Bottle Feeders; How Do You Deal With Guilt? - Mothering Forums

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#1 of 7 Old 12-20-2013, 02:50 AM - Thread Starter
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I have a 14 week baby boy, and I breastfed for the first week, but due to various issues I had to give up and give him formula instead. I was so sure I would succeed with him as I had failed with my daughter, but once again it went horribly wrong. But ever since then I've had the most awful guilt for not breastfeeding him, and I'm finding it very difficult to accept that I didn't manage to breastfeed. I'm constantly going over it in my head, wishing I had done things differently and worrying that I've compromised his future health. Whenever breastfeeding is mentioned online, or when a friend is successfully breastfeeding I just feel like a complete failure, and the guilt is renewed.


On top of all that I feel embarrassed to bottle feed him in public, and fear peoples' disapproval. It doesn't help that our homeschooling groups tend to have a lot of lactivist types, which makes me feel even worse. I've yet to go to a group since his birth for this reason.


How can I get over these feelings? I just feel like I've completely let down both of my children.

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#2 of 7 Old 12-20-2013, 05:16 AM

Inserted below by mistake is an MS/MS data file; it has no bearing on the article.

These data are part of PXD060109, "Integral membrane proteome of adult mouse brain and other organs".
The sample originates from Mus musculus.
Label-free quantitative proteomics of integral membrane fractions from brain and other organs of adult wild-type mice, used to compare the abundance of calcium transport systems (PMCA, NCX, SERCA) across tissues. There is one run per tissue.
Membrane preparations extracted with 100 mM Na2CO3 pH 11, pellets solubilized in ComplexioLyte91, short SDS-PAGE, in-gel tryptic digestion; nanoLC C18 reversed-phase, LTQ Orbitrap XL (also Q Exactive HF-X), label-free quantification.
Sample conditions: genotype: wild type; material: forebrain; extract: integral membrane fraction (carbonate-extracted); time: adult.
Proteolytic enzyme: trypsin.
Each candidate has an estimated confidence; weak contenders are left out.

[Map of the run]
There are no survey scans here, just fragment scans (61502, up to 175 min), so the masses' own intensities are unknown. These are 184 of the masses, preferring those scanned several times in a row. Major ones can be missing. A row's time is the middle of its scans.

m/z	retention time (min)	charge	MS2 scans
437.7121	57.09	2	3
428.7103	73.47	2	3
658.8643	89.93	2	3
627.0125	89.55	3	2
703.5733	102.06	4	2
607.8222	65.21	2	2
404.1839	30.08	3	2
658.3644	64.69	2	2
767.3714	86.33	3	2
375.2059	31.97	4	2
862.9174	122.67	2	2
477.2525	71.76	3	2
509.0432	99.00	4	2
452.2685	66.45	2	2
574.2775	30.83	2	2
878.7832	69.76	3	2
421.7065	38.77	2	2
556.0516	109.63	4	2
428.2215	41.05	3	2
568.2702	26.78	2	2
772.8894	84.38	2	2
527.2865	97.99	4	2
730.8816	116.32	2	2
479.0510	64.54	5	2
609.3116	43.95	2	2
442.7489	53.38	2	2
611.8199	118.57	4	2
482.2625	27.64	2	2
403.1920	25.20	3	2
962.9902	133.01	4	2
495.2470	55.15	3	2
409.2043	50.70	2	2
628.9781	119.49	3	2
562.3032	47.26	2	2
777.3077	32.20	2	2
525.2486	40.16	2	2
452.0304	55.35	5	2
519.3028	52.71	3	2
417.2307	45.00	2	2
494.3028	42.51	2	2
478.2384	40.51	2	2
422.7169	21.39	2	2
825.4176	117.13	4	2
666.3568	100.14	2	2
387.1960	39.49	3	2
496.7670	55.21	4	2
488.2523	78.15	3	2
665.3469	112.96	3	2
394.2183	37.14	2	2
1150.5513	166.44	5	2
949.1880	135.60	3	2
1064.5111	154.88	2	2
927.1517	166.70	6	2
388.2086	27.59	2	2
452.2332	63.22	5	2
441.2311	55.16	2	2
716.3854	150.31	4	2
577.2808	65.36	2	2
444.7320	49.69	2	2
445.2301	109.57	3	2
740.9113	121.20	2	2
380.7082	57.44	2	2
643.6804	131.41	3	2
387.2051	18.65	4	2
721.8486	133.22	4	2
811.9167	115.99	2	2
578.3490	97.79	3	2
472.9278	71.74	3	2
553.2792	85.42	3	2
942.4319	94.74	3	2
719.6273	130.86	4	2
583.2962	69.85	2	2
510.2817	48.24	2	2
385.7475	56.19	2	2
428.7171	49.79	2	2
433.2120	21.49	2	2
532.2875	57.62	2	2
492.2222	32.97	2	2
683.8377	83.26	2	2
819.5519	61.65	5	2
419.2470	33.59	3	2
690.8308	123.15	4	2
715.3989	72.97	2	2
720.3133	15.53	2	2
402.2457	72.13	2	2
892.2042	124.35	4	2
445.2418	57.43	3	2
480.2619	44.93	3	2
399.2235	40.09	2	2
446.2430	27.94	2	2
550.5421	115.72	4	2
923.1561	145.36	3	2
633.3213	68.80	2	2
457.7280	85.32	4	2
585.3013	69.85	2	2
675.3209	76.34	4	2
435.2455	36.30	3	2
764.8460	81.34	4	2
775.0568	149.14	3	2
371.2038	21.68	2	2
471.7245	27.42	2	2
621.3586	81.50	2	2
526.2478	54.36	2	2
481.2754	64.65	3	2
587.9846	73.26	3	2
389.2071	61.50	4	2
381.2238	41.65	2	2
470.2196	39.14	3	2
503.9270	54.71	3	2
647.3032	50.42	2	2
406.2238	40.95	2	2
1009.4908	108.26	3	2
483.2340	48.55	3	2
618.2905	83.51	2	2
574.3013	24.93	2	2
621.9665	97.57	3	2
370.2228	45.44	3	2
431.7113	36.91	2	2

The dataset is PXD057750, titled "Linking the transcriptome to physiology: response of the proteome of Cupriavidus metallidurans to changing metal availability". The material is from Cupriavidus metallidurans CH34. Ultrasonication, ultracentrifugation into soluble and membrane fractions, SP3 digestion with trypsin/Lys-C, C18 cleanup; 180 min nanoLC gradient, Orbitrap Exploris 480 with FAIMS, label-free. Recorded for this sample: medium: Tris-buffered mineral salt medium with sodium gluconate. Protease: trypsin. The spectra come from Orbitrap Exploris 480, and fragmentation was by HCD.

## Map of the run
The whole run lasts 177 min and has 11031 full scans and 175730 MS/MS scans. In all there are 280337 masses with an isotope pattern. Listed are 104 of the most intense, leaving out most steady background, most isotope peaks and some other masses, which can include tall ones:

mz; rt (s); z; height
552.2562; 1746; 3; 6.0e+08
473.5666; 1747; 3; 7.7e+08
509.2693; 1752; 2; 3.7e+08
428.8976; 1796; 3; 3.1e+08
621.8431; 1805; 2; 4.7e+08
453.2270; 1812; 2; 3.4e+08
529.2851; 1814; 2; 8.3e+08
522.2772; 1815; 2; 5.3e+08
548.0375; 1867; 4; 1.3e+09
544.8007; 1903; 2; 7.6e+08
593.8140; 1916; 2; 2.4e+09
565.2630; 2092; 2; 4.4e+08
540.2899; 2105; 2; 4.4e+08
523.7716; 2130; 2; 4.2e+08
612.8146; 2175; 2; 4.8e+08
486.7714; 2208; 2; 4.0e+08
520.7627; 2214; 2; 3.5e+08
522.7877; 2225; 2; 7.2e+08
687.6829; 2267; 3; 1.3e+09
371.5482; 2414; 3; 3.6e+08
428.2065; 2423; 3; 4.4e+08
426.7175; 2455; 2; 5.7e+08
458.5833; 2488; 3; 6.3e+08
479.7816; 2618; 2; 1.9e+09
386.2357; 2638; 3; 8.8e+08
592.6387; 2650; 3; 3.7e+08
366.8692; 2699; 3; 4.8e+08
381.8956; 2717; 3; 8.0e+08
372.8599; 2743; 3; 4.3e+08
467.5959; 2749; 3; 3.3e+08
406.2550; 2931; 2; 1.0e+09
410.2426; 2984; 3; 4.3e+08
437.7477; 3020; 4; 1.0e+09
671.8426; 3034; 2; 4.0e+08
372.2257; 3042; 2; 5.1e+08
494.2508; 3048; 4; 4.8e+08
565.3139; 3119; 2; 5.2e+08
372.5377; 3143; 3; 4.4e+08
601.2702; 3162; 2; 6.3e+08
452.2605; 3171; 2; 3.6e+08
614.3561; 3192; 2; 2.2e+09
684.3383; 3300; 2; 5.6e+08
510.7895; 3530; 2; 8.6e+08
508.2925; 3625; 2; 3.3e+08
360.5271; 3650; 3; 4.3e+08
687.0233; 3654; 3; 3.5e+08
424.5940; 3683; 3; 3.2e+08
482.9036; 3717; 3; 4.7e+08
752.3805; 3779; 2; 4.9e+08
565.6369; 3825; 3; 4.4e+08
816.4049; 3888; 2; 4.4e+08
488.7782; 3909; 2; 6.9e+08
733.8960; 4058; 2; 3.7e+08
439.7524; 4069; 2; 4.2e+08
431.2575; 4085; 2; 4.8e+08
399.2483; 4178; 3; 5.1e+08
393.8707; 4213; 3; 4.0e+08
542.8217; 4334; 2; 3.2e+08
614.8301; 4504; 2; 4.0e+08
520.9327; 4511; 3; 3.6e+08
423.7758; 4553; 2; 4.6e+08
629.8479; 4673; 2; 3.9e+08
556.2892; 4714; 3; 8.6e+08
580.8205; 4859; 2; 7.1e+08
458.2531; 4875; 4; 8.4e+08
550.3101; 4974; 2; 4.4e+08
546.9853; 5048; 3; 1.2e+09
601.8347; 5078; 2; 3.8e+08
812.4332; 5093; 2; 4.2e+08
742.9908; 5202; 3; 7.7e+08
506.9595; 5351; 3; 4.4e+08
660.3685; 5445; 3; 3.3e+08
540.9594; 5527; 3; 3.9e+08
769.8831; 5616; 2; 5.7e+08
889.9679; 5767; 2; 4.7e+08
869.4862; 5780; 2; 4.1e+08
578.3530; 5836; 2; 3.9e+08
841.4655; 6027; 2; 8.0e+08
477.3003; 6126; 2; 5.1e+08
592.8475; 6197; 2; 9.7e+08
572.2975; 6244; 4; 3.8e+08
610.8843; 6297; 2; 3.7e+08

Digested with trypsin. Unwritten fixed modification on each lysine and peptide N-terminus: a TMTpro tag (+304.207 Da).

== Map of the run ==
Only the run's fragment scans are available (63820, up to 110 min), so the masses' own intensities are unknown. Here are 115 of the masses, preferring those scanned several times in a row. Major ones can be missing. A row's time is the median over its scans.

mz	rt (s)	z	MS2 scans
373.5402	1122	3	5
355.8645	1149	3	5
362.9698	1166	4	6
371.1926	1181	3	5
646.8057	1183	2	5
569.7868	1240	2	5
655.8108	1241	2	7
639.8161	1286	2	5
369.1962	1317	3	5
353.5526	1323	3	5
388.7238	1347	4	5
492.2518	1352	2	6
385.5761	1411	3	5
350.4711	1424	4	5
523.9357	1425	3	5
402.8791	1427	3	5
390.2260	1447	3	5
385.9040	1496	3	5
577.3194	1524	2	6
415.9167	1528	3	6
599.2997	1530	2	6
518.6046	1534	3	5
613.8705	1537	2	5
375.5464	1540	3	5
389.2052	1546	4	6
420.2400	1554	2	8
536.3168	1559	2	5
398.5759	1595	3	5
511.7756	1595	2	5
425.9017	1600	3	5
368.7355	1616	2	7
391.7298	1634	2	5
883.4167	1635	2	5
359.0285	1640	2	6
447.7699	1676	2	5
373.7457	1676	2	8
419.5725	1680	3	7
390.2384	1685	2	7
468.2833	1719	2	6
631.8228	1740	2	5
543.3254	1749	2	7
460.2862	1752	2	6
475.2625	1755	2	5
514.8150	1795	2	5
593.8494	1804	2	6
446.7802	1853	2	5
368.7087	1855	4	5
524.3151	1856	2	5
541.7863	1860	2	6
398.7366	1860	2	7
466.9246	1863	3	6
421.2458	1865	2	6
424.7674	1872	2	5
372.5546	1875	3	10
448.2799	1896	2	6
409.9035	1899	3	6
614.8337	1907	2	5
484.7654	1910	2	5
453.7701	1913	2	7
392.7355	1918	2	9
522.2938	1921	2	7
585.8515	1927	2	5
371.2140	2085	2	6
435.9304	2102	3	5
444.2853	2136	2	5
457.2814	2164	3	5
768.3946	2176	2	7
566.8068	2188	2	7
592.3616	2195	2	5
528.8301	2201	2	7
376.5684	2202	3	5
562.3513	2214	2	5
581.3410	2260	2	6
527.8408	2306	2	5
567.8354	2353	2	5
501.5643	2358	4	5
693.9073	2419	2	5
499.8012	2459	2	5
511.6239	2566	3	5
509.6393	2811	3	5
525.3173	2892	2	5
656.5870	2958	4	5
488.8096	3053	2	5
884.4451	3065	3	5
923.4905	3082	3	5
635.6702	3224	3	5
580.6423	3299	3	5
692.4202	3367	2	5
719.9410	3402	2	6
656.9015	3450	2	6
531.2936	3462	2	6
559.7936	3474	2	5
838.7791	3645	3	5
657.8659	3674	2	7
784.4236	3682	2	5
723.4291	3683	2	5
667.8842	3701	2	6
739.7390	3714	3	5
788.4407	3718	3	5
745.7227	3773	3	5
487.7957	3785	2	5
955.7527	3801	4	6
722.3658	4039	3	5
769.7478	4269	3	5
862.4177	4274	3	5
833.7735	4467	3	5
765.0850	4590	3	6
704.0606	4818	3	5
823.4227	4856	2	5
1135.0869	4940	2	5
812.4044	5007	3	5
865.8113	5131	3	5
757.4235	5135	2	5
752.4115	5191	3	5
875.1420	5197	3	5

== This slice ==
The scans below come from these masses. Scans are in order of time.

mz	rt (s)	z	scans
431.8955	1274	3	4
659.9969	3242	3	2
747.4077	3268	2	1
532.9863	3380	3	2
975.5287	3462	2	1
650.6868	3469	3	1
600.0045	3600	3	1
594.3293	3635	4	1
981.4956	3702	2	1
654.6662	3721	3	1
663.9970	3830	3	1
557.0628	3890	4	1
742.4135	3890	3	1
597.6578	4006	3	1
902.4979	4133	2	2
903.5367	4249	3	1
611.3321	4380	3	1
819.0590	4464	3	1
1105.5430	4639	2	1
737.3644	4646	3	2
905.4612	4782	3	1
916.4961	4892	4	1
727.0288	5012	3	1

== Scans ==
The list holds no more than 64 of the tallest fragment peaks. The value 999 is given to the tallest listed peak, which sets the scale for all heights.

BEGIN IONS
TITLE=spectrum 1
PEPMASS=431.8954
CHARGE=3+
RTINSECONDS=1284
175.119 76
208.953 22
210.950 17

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Oh my greensad.gif I really have no good advice and have been up with a sick baby all night so my words would make no sense anyway wink1.gif

Just grieve it for now. Cry, feel bad when you need to. The baby I'm holding now was born at home but due to illness spent his first week in the NICU being poked, prodded, and pumped with antibiotics. It was hard (and still is) to accept the loss of his newest days. Time helped me, occasionally crying, sporadically worrying about his future health, and caressing his little feet that were once covered in tiny scabs from blood draws. I still am sad when I see new babies WITH their mamas but it's not as harsh as it was a year ago.

Be strong about your decision. Know your baby is getting nourishment. Hug him close when you grieve. Hold your head high even when you may not feel it. Hugs to you !!!!

Hope some of that makes sense!

Me: lady.gif Sarah, married to: geek.gif J, mommy to: happytears.gif C (8/10) and rolleyes.gif E (11/12)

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#3 of 7 Old 12-20-2013, 08:29 PM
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I think it's okay to feel bad, but it's okay to be fine with it too. I gave up on breastfeeding around 6 weeks after many issues and many attempts to fix them. Logically I know that I exhausted every available avenue but emotionally I still kept thinking about "maybe there is something I could have done", you know? I felt like being part of the natural baby/birth community I should be breastfeeding and if I couldn't then I should feel bad about it. But frankly, it was a relief to stop, it let me spend less time stressing and worrying, and more time snuggling with my baby. I felt like I could do a lot more of the AP stuff with her than previously when I was so engrossed in the breastfeeding issues, there were lots of positives that came out of it.